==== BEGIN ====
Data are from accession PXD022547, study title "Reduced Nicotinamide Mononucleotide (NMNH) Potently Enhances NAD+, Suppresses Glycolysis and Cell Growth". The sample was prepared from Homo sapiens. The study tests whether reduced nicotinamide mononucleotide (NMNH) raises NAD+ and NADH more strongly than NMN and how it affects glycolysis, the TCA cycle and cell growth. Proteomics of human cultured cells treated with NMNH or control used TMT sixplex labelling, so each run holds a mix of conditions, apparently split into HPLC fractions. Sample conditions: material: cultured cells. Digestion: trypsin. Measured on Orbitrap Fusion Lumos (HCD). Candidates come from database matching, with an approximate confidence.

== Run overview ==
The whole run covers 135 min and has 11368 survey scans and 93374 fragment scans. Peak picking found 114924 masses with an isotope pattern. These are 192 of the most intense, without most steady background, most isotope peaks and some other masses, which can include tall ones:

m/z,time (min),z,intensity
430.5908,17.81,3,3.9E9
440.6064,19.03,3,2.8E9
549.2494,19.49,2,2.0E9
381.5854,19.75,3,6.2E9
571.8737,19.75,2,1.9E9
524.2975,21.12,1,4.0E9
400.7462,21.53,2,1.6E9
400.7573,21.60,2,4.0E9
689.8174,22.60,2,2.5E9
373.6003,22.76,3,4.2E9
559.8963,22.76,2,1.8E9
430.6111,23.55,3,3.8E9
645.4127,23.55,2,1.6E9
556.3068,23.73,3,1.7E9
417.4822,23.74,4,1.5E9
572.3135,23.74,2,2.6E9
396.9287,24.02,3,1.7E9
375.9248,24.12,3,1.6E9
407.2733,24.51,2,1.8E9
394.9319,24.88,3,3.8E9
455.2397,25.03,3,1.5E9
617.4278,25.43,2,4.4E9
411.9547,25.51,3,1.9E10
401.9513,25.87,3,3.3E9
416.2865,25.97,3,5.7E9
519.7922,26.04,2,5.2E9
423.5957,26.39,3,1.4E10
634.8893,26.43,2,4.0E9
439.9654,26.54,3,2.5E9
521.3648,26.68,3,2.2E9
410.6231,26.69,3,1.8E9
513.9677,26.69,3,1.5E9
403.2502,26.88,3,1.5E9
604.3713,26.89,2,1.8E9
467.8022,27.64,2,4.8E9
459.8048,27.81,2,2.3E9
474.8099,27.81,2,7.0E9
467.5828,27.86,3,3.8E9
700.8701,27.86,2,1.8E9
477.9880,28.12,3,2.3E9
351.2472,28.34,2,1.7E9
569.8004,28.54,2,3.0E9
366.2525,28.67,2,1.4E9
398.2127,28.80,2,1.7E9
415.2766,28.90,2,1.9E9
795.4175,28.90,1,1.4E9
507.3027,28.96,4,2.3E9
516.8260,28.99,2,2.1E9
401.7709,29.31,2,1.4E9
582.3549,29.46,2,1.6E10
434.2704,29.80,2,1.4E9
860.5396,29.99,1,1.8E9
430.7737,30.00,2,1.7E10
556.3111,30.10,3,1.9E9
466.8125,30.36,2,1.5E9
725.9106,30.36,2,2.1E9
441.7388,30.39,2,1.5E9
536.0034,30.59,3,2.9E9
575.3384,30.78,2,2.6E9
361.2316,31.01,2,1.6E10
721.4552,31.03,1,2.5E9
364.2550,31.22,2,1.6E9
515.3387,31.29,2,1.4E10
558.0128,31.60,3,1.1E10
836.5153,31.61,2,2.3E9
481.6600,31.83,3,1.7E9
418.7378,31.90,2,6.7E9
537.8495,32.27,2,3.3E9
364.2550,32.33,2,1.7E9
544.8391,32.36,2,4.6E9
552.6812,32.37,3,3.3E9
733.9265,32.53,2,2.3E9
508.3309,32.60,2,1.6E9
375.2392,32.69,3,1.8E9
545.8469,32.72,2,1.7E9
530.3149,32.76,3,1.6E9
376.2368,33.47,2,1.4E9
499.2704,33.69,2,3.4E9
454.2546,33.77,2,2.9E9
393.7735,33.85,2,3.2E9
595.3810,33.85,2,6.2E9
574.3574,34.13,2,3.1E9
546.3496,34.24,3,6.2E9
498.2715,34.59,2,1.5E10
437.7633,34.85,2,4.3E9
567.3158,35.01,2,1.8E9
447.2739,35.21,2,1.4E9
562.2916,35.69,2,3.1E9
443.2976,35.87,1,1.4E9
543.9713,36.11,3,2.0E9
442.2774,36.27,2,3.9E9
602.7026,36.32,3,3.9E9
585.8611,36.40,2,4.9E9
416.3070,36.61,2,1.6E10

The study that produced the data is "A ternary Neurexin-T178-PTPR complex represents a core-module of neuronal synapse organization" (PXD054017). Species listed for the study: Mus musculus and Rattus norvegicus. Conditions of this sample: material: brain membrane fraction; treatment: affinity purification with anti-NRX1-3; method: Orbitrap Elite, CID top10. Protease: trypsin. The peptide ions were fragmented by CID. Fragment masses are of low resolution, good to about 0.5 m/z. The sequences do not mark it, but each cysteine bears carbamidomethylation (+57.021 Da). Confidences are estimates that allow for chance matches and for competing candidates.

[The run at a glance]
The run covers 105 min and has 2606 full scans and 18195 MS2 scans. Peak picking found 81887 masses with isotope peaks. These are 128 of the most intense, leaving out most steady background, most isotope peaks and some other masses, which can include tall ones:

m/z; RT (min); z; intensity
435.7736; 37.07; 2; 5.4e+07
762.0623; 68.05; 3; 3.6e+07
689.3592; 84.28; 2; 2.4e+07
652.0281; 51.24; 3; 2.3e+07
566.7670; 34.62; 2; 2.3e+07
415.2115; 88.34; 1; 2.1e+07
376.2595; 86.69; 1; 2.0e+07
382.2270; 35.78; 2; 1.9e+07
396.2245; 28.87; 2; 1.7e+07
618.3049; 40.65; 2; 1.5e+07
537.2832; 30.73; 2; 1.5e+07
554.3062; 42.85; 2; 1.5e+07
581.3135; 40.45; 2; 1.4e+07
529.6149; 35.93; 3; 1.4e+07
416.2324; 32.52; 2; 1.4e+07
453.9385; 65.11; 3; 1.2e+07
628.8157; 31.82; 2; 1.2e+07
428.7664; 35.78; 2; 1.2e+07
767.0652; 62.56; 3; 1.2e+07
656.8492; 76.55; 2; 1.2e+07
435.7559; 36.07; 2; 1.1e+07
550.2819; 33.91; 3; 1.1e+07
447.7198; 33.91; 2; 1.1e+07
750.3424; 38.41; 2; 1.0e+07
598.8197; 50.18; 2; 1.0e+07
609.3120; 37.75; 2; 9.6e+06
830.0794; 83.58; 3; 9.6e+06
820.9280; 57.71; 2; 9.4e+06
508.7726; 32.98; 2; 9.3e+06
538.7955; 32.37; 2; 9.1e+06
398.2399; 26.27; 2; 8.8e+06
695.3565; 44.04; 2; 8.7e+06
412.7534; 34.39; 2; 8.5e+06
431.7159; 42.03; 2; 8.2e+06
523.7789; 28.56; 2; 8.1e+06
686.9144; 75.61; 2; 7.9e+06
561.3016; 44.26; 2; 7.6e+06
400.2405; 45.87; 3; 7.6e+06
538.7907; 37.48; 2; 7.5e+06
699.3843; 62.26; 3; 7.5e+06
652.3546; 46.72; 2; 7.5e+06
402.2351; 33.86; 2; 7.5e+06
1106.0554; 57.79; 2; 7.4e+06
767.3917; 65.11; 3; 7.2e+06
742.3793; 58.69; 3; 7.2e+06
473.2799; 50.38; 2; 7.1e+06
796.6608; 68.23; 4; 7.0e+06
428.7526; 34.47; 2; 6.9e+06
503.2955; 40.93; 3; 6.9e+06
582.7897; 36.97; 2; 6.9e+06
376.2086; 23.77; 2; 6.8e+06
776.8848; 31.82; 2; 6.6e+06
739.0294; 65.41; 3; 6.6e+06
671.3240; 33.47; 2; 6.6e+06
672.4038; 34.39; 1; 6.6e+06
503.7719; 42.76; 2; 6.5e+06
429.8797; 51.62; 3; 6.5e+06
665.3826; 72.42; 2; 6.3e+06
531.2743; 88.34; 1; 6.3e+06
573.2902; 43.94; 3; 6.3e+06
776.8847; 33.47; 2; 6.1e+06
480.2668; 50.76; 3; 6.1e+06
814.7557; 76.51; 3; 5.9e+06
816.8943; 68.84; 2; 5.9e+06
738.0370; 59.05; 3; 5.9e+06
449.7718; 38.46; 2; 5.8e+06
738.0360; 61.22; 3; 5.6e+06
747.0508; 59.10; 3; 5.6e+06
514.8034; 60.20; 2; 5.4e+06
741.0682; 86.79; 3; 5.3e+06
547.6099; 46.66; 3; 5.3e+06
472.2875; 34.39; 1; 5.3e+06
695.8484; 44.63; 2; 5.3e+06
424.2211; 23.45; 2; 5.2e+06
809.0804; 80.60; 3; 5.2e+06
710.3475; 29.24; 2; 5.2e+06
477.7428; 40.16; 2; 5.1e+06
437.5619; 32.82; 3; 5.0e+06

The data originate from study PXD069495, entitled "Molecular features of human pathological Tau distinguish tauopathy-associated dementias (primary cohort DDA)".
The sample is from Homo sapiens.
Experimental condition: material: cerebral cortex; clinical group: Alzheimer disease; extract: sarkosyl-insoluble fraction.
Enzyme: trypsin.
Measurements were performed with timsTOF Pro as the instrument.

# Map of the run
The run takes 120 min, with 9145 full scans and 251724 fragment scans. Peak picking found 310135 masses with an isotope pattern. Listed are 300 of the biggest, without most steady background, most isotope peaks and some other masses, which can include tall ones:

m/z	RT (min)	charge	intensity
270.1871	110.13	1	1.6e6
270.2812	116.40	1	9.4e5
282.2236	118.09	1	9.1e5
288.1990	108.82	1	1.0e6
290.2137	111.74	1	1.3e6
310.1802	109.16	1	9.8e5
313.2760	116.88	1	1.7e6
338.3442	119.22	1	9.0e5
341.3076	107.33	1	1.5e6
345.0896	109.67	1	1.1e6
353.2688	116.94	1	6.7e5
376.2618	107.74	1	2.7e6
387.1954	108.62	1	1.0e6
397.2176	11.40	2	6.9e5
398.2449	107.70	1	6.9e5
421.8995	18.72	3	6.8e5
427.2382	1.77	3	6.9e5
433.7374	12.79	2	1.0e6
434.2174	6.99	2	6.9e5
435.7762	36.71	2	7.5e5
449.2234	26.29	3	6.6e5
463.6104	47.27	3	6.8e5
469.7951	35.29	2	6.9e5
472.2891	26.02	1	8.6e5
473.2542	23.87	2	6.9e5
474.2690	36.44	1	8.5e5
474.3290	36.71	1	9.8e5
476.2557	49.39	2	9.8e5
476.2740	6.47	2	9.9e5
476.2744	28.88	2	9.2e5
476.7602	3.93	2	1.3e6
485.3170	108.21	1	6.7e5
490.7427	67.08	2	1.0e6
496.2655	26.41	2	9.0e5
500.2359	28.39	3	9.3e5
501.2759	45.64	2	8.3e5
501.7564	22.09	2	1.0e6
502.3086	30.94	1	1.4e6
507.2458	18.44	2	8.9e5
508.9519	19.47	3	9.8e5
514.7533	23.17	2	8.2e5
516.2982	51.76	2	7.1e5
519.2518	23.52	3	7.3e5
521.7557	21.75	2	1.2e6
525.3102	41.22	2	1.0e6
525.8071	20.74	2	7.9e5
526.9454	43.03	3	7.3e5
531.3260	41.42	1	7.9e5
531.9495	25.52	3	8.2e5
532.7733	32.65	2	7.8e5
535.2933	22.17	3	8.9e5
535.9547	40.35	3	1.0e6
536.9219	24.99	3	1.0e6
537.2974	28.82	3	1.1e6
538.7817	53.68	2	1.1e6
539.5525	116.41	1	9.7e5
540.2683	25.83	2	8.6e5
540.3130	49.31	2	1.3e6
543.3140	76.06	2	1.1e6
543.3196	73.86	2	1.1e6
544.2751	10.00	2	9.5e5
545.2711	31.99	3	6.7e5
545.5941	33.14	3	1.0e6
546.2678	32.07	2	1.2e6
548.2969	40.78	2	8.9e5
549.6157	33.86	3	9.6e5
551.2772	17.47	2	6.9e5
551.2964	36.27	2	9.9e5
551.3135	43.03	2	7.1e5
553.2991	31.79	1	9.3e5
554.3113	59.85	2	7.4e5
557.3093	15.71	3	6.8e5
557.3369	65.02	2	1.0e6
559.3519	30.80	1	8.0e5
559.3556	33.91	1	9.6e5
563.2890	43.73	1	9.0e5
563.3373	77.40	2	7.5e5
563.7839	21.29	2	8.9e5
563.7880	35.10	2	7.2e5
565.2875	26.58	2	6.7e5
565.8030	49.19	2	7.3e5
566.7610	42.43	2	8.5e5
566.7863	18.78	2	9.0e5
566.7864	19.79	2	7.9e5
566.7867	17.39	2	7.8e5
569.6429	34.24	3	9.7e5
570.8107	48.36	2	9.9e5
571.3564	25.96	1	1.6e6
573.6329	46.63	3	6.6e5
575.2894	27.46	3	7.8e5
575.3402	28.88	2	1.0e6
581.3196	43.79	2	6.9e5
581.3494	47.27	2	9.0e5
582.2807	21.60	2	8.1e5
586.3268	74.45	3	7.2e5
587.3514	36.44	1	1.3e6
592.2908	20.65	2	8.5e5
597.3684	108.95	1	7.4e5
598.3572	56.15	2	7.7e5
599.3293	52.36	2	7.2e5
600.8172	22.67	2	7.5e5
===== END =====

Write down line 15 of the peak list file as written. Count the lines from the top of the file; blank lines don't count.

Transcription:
559.8963,22.76,2,1.8E9